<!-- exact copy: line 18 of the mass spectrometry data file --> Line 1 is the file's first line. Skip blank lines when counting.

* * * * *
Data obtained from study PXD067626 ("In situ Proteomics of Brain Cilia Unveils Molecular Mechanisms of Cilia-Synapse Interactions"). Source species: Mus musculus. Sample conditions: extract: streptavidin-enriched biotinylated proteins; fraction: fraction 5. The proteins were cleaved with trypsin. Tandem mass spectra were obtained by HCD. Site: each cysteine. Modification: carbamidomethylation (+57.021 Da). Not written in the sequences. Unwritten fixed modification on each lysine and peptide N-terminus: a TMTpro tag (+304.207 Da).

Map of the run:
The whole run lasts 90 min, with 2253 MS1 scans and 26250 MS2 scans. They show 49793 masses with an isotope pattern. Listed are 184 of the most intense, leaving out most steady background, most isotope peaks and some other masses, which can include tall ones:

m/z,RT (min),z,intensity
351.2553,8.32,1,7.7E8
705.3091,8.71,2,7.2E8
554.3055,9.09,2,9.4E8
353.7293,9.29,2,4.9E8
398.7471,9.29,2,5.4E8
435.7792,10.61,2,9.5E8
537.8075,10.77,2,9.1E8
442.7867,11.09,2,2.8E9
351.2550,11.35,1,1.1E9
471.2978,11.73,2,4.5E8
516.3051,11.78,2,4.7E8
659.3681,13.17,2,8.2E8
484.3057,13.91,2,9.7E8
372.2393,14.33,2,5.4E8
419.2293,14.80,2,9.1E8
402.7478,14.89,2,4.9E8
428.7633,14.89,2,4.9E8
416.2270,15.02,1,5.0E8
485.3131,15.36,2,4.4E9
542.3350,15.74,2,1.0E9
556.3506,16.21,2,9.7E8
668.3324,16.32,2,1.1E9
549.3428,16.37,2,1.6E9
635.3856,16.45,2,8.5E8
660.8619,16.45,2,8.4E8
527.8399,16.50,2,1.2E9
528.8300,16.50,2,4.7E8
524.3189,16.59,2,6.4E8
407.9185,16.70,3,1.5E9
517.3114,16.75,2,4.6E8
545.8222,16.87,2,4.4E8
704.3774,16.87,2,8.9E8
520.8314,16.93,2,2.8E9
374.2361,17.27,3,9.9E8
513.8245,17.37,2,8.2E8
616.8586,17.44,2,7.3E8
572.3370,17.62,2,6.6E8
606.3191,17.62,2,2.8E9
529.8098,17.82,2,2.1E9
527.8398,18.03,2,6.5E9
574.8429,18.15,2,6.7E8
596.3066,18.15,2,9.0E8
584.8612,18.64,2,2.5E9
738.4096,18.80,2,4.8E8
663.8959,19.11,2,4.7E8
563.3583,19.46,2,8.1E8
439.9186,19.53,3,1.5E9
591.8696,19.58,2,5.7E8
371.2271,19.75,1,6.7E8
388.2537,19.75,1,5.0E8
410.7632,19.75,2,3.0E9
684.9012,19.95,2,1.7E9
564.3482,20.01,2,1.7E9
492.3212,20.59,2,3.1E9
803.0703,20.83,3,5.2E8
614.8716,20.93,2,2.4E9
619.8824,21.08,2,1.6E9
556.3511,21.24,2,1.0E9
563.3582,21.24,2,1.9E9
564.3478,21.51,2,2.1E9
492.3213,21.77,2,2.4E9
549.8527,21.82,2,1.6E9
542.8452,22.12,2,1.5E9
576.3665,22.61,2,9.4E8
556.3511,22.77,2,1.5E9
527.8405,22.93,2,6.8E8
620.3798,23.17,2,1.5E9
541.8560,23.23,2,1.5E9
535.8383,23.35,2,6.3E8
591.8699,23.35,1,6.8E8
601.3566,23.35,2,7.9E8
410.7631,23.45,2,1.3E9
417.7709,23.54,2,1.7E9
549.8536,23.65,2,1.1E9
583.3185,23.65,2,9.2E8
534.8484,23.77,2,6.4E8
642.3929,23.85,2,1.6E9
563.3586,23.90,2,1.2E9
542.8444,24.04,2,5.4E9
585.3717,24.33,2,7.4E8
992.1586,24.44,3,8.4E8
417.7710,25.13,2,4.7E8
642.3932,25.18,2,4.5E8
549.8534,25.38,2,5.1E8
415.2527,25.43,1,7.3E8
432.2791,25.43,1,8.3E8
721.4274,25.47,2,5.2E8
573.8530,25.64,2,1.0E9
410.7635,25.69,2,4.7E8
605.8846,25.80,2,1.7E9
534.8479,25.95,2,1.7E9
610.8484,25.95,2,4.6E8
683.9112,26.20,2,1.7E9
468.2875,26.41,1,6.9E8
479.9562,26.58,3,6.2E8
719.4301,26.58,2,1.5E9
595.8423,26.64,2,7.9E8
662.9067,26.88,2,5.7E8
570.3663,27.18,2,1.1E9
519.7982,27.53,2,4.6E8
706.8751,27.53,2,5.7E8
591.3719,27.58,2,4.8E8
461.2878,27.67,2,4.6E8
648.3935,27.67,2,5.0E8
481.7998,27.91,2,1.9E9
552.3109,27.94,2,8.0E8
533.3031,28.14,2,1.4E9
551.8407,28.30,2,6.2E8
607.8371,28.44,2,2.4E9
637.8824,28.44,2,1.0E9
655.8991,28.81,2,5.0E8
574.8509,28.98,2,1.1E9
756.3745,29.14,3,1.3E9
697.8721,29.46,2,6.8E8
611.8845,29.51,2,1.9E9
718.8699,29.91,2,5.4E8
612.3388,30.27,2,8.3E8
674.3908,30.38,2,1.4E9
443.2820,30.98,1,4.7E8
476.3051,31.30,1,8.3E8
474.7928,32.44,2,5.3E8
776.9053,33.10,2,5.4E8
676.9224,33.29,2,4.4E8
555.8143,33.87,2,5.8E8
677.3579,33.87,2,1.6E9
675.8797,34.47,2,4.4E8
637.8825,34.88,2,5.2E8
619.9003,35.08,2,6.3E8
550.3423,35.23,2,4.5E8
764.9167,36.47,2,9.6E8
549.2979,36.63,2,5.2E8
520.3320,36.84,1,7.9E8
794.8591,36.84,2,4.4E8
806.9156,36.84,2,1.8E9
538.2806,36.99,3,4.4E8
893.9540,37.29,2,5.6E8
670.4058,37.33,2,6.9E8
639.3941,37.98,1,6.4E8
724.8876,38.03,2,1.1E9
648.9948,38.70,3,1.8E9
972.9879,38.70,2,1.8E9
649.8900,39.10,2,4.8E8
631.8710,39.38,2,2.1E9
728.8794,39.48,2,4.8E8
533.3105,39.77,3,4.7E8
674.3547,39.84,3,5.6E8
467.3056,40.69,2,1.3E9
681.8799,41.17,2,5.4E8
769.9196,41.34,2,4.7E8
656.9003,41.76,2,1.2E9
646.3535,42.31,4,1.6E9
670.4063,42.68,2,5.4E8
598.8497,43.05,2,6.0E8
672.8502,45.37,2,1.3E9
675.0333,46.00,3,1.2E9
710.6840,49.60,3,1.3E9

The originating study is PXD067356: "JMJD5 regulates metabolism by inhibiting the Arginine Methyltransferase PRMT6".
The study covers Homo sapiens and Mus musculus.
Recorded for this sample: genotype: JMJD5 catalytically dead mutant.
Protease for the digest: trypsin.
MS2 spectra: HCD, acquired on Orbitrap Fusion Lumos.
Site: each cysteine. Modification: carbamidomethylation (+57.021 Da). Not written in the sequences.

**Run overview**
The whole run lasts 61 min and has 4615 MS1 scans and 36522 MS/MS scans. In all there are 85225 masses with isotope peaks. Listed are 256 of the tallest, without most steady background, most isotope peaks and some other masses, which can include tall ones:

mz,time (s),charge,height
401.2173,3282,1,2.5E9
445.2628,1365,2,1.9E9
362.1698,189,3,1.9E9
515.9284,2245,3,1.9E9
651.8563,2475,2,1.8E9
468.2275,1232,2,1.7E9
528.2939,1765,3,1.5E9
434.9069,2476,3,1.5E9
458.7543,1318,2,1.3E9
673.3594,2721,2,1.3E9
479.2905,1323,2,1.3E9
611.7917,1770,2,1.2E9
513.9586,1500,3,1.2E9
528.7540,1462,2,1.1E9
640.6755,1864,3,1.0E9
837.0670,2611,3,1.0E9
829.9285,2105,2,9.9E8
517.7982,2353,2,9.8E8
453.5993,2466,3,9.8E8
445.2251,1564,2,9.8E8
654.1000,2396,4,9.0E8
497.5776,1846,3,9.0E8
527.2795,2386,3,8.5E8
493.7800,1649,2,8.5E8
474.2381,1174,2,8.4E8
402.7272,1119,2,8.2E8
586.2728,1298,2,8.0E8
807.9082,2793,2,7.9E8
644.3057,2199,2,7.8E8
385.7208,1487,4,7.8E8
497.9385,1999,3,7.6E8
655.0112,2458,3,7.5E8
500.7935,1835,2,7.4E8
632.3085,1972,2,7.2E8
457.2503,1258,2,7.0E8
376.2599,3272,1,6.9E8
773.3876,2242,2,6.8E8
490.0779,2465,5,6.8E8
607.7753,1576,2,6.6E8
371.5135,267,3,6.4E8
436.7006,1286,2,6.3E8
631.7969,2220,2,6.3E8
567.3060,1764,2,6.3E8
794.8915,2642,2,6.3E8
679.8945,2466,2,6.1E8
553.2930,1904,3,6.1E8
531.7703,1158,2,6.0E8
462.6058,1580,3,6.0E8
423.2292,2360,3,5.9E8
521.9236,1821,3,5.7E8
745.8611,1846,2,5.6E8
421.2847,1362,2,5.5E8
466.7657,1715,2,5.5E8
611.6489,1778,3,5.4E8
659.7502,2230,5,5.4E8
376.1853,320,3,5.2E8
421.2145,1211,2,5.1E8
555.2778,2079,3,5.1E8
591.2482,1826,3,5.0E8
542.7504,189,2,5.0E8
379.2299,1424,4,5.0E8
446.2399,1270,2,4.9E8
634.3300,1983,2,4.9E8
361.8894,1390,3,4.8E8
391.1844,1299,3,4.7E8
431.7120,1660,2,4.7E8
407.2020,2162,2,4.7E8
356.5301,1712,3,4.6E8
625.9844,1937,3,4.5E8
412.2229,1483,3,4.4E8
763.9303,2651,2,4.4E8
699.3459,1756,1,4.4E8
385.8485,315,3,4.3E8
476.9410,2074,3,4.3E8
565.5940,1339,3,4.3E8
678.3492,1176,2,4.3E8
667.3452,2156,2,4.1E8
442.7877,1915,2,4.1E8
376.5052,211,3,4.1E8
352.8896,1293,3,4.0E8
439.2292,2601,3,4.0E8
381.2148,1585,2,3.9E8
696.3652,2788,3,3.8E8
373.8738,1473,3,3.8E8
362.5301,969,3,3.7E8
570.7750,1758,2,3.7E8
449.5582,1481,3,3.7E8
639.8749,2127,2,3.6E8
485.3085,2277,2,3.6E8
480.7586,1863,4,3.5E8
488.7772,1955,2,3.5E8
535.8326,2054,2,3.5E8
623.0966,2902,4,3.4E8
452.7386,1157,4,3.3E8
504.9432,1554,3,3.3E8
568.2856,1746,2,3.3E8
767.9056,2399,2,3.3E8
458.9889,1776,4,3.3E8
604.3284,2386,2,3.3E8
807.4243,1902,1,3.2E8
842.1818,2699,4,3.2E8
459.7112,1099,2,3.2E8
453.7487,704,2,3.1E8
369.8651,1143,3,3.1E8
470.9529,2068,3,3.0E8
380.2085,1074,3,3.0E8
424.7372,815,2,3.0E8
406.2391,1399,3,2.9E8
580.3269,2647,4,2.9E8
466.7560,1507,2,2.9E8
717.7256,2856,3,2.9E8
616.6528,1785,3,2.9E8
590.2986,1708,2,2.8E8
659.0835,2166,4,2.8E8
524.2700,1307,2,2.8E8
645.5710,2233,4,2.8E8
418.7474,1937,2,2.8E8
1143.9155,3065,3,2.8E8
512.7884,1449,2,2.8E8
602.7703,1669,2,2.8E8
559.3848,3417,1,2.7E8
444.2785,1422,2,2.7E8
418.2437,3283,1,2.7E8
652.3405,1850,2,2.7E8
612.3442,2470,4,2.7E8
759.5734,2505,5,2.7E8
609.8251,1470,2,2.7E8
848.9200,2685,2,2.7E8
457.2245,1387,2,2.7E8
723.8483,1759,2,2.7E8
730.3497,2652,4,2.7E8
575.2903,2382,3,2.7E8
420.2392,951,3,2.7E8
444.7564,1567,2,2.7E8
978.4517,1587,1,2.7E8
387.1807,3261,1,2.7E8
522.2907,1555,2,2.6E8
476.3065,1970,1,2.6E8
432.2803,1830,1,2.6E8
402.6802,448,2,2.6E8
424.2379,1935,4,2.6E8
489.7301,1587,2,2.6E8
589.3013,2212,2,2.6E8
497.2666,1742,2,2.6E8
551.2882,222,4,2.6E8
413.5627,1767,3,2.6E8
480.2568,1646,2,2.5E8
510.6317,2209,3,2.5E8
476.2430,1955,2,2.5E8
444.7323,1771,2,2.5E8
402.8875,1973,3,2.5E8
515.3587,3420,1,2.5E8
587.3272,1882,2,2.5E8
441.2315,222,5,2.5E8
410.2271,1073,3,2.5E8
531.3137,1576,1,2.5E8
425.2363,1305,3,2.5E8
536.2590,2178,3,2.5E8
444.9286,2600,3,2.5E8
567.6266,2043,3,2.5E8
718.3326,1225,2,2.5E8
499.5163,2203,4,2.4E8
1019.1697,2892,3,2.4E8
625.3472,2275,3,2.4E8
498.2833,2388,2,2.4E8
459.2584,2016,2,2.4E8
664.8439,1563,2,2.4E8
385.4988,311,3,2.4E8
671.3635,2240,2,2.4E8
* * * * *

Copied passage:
372.2393,14.33,2,5.4E8